Maybe you've heard of the grandparent scam. If you haven't, it's even more important that you read the answers to these grandparent scam FAQs. This information may keep you from becoming a victim and may help you keep a loved one from being victimized.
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Q. What is the grandparent scam?
A. The grandparent scam is a form of telephone fraud. The scammer phones a grandparent and pretends to be a grandchild in distress and asks that funds be wired to a specified location.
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Q. How does the scammer choose a target?
A. No one knows for sure. Phone calls may be made at random until an elderly person answers, or scammers may be harvesting information from the Internet that enables them to choose targets. Some have suggested Facebook as a possible source of information.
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Q. Why doesn't the target realize that the caller is not a grandchild?
A. If the target says that the caller does not sound like his or her grandchild, the scammers may blame a bad connection or a cold. Also, identifying voices over the phone is difficult for some senior citizens.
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Q. Does the scammer know the grandchild's name?
A. It appears that sometimes the scammers have the correct names at their disposal. This is one reason some investigators think that scammers are gleaning information from the Internet. More often, however, the scammers may elicit the name of a grandchild from the target, who often does not even realize that he or she has supplied a name.Continue to 5 of 14 below.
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Q. What kind of stories do the grandparent scammers use?
A. The scammers often say that the grandchild needs money because of an accident, an injury, a theft or an arrest. Sometimes the "grandchild" pleads that other family members not be told because DUI or embarrassing circumstances are involved.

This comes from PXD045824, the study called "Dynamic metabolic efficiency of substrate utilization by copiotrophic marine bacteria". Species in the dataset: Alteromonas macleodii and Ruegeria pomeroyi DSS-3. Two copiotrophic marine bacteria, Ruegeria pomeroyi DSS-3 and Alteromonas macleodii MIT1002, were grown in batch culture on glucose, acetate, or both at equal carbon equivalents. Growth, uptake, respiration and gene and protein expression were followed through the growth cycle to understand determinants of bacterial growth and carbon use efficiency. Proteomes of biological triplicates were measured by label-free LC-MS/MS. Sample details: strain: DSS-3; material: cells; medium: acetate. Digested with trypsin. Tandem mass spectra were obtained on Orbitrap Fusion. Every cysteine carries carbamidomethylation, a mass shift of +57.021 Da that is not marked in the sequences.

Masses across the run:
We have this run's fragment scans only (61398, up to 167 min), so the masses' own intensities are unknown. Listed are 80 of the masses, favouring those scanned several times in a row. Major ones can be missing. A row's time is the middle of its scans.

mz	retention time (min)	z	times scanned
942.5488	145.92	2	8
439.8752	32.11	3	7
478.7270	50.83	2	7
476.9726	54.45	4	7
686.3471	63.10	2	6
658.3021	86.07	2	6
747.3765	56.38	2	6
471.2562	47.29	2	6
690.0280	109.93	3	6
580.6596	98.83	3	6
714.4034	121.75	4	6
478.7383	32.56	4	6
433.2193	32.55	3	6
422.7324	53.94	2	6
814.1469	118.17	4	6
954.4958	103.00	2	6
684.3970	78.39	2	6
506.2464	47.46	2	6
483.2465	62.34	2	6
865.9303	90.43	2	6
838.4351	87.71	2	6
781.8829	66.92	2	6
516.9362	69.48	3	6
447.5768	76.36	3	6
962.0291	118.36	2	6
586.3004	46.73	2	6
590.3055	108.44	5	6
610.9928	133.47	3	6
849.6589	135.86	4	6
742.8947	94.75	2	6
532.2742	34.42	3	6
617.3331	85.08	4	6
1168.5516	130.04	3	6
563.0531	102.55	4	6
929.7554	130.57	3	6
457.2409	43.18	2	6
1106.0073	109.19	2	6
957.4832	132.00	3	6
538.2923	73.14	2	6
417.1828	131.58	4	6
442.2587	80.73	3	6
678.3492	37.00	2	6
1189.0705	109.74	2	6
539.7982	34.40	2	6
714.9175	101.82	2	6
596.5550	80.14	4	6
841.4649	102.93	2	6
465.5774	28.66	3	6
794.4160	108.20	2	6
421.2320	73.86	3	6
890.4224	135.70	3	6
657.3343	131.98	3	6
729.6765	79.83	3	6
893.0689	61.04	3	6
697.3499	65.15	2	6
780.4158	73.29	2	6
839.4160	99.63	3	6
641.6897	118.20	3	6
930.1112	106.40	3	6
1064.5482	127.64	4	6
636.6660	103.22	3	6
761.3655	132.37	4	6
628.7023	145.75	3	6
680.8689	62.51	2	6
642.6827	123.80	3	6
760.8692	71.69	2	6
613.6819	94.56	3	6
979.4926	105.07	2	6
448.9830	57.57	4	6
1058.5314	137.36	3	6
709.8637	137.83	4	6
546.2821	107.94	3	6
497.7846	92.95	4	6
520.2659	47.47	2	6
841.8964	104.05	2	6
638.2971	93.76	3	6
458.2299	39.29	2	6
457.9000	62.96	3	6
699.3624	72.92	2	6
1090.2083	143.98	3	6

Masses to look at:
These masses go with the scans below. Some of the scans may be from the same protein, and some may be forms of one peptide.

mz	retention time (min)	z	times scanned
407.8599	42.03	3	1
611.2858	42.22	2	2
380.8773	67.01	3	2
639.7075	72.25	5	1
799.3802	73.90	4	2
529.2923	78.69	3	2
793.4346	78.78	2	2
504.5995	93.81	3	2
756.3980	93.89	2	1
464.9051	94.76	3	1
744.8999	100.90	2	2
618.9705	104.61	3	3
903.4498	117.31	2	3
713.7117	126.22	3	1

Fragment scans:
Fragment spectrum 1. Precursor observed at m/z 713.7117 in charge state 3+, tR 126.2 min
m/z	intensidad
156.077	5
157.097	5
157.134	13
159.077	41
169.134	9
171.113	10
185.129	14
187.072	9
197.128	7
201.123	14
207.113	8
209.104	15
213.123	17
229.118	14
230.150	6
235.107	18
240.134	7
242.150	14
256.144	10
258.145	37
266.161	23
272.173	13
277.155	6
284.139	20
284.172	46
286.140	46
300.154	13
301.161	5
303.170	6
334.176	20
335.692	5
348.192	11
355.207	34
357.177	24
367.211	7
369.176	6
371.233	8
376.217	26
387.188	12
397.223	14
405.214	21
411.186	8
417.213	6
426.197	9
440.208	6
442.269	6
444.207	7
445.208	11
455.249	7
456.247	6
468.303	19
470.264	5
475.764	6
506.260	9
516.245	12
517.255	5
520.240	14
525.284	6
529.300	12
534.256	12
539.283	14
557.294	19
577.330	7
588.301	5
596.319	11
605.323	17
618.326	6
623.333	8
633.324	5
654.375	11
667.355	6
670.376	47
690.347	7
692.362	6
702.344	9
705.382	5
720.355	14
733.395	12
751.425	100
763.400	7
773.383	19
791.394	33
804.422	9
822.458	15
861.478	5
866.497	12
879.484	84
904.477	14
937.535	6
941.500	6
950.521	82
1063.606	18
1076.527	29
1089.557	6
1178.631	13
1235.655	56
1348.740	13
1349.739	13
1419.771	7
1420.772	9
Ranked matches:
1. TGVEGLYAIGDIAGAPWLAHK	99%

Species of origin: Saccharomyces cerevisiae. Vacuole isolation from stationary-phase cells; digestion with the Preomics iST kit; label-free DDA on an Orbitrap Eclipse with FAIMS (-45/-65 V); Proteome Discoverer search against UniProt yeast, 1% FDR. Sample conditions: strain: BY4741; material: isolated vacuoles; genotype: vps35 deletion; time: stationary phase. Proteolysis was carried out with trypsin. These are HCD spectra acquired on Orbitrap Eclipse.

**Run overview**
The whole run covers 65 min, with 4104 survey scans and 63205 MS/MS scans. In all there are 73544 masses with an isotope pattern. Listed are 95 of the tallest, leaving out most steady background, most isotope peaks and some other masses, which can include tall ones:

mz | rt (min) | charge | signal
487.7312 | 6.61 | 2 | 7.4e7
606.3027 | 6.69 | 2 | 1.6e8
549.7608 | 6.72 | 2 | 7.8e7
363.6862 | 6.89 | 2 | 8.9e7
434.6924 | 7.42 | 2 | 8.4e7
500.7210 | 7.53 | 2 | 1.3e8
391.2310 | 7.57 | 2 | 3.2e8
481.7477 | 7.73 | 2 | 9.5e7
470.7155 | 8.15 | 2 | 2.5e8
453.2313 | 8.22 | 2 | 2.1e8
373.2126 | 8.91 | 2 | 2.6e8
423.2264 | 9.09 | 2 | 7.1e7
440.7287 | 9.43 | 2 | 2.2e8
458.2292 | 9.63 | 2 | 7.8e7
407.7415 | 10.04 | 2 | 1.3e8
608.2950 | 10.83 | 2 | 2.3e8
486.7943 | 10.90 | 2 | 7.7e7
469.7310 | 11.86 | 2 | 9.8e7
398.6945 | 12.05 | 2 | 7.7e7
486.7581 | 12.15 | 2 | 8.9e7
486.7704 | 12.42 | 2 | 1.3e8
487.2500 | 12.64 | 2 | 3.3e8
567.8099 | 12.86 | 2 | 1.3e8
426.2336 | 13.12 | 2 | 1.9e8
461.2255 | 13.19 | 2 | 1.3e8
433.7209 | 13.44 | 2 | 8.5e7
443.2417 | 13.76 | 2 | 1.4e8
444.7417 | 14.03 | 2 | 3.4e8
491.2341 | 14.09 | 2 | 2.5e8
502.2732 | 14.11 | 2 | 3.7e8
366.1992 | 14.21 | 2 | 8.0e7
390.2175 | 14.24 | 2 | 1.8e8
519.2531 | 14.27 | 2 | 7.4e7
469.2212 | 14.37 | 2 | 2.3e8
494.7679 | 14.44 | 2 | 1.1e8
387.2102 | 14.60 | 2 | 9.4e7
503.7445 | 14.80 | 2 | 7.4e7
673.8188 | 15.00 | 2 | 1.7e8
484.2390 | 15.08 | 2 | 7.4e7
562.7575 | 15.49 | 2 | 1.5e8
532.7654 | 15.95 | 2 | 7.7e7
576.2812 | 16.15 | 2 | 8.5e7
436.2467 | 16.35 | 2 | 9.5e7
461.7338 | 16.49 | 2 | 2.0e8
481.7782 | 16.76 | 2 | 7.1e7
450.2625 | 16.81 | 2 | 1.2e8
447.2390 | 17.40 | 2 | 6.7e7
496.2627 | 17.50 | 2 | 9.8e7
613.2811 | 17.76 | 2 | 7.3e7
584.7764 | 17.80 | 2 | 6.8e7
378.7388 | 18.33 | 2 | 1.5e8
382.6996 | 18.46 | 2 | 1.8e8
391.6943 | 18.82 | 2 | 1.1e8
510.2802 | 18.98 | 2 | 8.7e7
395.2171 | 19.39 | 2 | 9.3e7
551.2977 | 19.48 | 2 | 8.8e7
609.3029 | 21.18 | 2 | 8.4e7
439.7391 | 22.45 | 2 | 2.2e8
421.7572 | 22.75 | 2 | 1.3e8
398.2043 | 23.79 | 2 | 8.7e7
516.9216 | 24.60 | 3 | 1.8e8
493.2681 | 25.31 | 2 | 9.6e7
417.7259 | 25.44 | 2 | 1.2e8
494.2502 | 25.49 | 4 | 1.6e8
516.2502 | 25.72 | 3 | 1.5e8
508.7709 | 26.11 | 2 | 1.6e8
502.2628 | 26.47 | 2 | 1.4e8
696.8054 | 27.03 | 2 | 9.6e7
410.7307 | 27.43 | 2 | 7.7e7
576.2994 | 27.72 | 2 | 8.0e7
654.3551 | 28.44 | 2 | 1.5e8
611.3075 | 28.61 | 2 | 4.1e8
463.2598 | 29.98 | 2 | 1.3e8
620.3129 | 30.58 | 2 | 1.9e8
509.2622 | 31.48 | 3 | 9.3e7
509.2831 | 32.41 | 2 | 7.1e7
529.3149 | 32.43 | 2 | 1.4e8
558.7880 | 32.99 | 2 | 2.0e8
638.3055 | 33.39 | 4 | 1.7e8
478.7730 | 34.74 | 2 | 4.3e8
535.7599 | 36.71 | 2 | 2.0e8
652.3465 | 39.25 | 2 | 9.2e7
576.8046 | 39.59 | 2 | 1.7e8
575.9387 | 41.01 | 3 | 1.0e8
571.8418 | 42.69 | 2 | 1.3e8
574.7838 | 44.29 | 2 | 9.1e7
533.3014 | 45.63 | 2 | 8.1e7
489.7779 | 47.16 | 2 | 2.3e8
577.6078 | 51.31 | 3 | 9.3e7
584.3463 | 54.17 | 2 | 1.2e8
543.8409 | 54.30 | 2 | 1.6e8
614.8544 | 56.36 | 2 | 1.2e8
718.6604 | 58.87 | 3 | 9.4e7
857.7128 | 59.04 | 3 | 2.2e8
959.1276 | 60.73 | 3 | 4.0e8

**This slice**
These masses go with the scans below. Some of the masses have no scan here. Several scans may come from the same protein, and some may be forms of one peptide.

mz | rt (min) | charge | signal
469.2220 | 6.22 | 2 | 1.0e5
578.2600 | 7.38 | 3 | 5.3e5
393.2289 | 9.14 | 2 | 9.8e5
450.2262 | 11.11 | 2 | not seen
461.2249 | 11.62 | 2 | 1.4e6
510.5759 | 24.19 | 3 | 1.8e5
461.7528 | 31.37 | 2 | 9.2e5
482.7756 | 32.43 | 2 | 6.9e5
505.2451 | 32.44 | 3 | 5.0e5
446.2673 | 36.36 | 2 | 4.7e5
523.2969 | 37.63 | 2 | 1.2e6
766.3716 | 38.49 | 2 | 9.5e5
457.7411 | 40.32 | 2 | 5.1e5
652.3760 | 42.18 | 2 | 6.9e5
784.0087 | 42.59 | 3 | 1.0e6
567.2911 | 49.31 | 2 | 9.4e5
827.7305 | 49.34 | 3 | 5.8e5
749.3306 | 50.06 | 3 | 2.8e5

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Q. Can victims of the grandparent scam recover their money?
A. Due to the nature of wire transfers and the fact that most cases involve U.S. citizens wiring money to other countries, recovery of funds is very difficult. The Federal Trade Commission estimates that grandparent scams and other impostor scams cost Americans millions of dollars each year.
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Q. What amounts of money are involved?
A. Amounts can vary widely, starting with less than $1000. Often scammers who are successful in persuading targets to wire money will immediately ask for a second transfer. Channel 10 News in San Diego reported a 2011 case in which an elderly woman sent $132,000 to China.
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Q. Are there other negative results from being scammed?
Yes. Those who are the victims of scams may lose faith in their own judgment, a doubt that family members may share. Sometimes the result is that an elderly person is prematurely stripped of control of his or her own money. Sometimes older persons become hesitant to answer their phones.Continue to 9 of 14 below.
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Q. What countries are implicated in the grandparent scam?
A. Most cases originate in Canada, but scammers in Puerto Rico, Haiti and China are joining the action.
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Q. Why can't we catch the scammers?
A. The nature of international wire transfers makes it difficult to catch the perpetrators. Many times they use prepaid cell phones that cannot be traced. Some scammers have been caught and charged.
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Q. How can one avoid being a victim?
A. Never wire money to an unknown person. If you receive a call about a family member in distress in a foreign country, verify the information with family members. Another method is to have a family password, such as the name of a pet, which you can use for verification of the caller's identity.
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Q. Why would anyone fall for this scam?
A. The scammers can be very persuasive. In addition, the emotional distress caused by being told that a loved one is in trouble can make one abandon rational thought.Continue to 13 of 14 below.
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Q. What should be done if someone falls victim to this scam?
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Q. What is being done to stop the grandparent scam?
A. Efforts so far have focused on educating the public, but it is a huge job to reach everyone and to keep the information fresh in people's minds. Recently some companies that handle wire transfers have begun training their employees to watch for red flags that might signal a grandparent scam, such an elderly person who appears distraught wanting to transfer fairly large sums of money.